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ARTICLE IN PRESS
doi:
10.25259/JSSTD_5_2023

Point-of-care testing in a patient with vaginal discharge

Department of Dermatology, Government Medical College, Kozhikode, Kerala, India
Department of Dermatology and Venereology, Government Medical College, Kozhikode, Kerala, India
Corresponding author: Jishna P, Department of Dermatology, Government Medical College, Kozhikode, Kerala, India. jishnapvijayan@gmail.com
Licence
This is an open-access article distributed under the terms of the Creative Commons Attribution-Non Commercial-Share Alike 4.0 License, which allows others to remix, transform, and build upon the work non-commercially, as long as the author is credited and the new creations are licensed under the identical terms.

How to cite this article: Jishna P, Khader A, Dipin P, Bindu V. Point-of-care testing in a patient with vaginal discharge. J Skin Sex Transm Dis. doi: 10.25259/JSSTD_5_2023

Abstract

Point-of-care testing refers to tests conducted at or close to the site of patient care. Point-of-care testing has the potential to generate rapid results that enable the clinician to offer prompt and cost-effective treatment. Vaginal discharge is a common complaint in Dermatology and Venereology practice. Analysis of vaginal smear can give valuable information regarding the condition producing vaginal discharge such as vaginal candidiasis, trichomoniasis, bacterial vaginosis, and gonococcal and chlamydial infections. After getting written, informed consent from the patient, the discharge specimen is collected and pH of the same is assessed. Potassium hydroxide mount, wet mount, and Gram stain study of smears prepared from vaginal discharge help to differentiate between candidiasis, trichomoniasis, bacterial vaginosis, and gonococcal/non-gonococcal infections. Careful collection and preparation of specimen are essential for accurate results.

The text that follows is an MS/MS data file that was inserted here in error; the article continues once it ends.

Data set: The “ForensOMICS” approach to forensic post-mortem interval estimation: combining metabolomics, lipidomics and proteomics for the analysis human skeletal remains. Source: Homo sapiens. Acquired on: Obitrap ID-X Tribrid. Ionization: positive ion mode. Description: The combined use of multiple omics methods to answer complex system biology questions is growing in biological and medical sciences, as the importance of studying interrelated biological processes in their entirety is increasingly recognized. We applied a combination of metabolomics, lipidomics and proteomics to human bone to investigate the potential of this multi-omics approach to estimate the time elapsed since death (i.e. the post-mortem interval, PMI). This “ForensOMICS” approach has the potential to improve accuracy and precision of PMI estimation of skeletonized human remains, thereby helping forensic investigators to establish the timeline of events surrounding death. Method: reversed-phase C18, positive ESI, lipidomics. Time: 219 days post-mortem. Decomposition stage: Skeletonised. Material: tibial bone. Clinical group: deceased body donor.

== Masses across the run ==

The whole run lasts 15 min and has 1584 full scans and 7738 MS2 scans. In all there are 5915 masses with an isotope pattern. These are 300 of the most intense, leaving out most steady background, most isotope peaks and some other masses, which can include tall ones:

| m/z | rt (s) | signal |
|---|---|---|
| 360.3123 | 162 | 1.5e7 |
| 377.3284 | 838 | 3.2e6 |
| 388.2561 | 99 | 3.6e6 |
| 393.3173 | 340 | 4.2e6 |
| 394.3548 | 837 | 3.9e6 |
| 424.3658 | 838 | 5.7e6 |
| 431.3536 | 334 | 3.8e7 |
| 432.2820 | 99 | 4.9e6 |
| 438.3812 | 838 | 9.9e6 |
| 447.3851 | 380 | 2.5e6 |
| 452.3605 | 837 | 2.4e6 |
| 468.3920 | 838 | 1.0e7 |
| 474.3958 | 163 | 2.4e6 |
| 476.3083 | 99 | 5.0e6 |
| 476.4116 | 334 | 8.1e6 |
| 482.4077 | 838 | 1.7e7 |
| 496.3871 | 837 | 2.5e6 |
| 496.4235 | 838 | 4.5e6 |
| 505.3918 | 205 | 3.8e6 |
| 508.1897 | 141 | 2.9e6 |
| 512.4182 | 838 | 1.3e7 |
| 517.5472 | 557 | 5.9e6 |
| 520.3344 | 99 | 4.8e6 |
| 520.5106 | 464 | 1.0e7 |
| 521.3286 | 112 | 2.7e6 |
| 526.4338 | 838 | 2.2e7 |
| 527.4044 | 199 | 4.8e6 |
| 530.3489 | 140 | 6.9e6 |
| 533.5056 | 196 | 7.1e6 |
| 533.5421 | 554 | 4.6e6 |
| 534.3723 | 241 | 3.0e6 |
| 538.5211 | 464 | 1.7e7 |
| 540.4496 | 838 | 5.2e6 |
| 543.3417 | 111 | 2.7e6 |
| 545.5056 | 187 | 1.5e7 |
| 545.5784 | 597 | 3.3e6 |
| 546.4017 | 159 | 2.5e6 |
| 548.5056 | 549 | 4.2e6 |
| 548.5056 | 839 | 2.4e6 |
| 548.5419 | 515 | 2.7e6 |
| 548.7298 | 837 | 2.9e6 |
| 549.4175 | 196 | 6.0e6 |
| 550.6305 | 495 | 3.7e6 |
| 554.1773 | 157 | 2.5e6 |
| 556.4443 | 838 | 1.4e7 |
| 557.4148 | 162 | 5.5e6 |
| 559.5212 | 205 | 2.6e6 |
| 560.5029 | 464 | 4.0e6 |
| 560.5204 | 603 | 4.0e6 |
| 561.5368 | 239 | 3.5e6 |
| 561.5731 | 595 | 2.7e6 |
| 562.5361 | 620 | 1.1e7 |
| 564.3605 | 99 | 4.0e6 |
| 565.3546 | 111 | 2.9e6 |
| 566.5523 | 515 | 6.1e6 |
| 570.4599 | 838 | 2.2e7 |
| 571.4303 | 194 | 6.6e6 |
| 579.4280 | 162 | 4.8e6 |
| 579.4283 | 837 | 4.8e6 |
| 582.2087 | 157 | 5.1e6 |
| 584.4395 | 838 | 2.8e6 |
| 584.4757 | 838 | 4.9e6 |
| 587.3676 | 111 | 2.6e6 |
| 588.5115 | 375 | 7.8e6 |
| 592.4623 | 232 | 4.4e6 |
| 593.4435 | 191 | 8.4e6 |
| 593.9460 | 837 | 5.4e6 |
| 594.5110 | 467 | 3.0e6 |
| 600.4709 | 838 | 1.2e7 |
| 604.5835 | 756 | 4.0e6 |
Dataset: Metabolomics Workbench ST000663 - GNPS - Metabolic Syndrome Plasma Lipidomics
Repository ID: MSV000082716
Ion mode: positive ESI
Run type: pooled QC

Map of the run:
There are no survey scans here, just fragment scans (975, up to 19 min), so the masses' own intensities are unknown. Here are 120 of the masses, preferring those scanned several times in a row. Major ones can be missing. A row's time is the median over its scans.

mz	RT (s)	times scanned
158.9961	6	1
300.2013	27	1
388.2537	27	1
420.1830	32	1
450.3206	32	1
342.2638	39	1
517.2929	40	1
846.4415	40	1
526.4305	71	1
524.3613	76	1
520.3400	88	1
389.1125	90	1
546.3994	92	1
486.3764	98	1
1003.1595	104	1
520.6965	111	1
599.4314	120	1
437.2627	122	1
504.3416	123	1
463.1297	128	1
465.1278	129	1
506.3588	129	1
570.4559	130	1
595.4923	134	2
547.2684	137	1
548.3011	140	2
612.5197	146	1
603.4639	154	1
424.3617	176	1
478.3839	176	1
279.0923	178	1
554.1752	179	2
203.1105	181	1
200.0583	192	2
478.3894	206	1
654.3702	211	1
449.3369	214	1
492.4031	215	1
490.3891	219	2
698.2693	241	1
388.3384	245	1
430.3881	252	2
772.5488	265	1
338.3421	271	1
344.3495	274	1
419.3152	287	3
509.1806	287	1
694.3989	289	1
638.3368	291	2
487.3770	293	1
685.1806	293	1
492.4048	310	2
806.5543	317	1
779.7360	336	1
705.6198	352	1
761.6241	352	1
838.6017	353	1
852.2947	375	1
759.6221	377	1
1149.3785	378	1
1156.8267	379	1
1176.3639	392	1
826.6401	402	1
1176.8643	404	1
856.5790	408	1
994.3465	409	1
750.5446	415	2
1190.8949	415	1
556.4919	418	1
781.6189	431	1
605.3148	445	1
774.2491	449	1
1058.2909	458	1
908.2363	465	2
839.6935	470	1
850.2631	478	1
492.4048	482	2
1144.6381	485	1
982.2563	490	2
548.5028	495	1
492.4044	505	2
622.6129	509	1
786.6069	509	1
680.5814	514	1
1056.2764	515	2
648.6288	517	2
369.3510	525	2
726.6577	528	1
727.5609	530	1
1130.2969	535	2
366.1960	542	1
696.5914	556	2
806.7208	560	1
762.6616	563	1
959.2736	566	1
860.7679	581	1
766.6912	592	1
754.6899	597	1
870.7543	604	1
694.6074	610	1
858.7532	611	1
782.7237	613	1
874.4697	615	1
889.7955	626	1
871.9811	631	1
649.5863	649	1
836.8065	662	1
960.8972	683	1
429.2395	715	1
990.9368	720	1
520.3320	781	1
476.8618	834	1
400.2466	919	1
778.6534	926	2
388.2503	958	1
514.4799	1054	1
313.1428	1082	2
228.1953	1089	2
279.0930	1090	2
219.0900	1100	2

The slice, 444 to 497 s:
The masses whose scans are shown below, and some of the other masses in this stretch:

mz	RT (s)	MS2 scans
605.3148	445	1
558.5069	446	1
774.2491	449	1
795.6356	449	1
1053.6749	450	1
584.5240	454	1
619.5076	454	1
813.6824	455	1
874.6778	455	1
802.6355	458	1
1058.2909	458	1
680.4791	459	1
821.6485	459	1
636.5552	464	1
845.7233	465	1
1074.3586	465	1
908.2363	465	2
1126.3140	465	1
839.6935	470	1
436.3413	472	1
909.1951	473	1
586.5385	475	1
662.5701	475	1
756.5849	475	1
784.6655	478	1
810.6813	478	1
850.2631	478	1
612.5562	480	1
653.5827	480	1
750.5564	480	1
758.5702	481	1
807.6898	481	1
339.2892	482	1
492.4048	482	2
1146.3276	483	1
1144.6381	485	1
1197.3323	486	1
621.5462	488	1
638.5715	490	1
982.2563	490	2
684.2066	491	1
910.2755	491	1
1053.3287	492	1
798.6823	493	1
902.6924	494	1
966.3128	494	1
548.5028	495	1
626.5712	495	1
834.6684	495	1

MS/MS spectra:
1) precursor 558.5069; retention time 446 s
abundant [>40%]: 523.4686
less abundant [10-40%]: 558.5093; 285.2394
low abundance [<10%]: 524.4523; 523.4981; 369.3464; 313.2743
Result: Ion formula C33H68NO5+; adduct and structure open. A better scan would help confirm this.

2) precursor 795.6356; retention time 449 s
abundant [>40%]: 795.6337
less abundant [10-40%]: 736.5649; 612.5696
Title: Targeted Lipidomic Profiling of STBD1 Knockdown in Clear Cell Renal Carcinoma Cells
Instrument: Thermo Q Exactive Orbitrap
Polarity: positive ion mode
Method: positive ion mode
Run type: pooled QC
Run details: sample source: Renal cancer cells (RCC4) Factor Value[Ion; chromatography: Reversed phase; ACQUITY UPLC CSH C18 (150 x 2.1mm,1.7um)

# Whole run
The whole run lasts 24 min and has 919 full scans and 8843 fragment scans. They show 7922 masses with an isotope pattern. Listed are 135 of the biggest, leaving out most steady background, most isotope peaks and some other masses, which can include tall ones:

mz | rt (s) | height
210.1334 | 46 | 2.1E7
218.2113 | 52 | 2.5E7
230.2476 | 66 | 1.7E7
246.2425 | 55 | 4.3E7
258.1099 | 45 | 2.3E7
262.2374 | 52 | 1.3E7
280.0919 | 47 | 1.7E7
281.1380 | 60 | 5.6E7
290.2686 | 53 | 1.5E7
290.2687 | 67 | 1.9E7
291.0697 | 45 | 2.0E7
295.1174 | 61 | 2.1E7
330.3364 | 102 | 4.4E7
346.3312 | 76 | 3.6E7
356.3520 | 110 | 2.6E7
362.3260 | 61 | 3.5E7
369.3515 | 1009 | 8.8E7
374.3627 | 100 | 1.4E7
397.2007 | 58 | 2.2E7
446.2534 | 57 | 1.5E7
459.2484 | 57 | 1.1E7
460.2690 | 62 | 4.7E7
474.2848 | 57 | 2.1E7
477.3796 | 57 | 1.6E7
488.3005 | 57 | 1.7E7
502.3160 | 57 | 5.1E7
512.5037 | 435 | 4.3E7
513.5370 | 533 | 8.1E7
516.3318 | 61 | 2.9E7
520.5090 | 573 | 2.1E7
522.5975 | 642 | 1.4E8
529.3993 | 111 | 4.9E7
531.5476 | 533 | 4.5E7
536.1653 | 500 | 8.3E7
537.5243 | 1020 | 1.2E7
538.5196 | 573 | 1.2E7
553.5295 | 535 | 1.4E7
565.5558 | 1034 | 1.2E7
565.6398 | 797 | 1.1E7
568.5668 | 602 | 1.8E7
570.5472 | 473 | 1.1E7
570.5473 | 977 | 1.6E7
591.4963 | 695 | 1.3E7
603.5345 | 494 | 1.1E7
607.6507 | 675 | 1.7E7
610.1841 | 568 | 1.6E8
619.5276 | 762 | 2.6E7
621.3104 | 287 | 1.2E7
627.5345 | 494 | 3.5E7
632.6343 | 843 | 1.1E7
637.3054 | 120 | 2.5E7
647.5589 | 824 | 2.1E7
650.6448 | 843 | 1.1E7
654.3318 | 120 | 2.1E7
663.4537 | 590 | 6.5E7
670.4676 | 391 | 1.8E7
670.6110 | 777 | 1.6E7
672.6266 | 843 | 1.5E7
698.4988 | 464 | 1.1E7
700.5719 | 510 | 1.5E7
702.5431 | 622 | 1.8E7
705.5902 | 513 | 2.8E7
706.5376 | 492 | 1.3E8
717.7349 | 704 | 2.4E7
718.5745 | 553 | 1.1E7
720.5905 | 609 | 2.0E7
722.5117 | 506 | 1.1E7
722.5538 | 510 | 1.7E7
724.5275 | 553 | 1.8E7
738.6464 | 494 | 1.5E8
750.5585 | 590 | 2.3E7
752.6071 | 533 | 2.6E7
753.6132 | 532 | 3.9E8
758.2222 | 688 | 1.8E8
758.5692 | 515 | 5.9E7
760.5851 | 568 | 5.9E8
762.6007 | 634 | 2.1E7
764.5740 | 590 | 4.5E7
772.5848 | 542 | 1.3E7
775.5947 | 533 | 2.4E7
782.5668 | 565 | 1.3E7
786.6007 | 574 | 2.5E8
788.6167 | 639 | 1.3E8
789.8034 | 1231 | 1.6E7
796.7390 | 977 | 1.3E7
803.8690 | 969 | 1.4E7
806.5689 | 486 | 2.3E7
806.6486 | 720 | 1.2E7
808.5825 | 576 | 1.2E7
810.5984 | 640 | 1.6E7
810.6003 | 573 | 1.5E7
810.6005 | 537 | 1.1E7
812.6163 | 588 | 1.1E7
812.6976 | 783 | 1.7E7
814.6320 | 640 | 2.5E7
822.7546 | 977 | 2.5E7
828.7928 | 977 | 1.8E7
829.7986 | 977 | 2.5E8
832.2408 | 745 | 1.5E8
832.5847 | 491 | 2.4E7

Keywords

Vaginal discharge
Vaginal candidiasis
Trichomoniasis
Bacterial vaginosis
Gonococcal infections

INTRODUCTION

Vaginal discharge analysis is a common point-of-care testing carried out in dermatology practice.

Conditions producing vaginal discharge vary from physiological causes to non-sexually and sexually transmitted infections. A careful evaluation of vaginal discharge is essential to reach an accurate diagnosis.

INDICATIONS

  1. Vaginal candidiasis

  2. Trichomoniasis

  3. Bacterial vaginosis

  4. Gonococcal infection

  5. Non-gonococcal infection.

PROCEDURE

Materials needed

Saline-soaked cotton swabs, Cusco’s speculum, glass slides, Leishman stain, Gram’s stain, 10% potassium hydroxide (KOH), pH indicator strips, cover-slips, culture medium for gonococci, sterile water, and a pair of sterile gloves.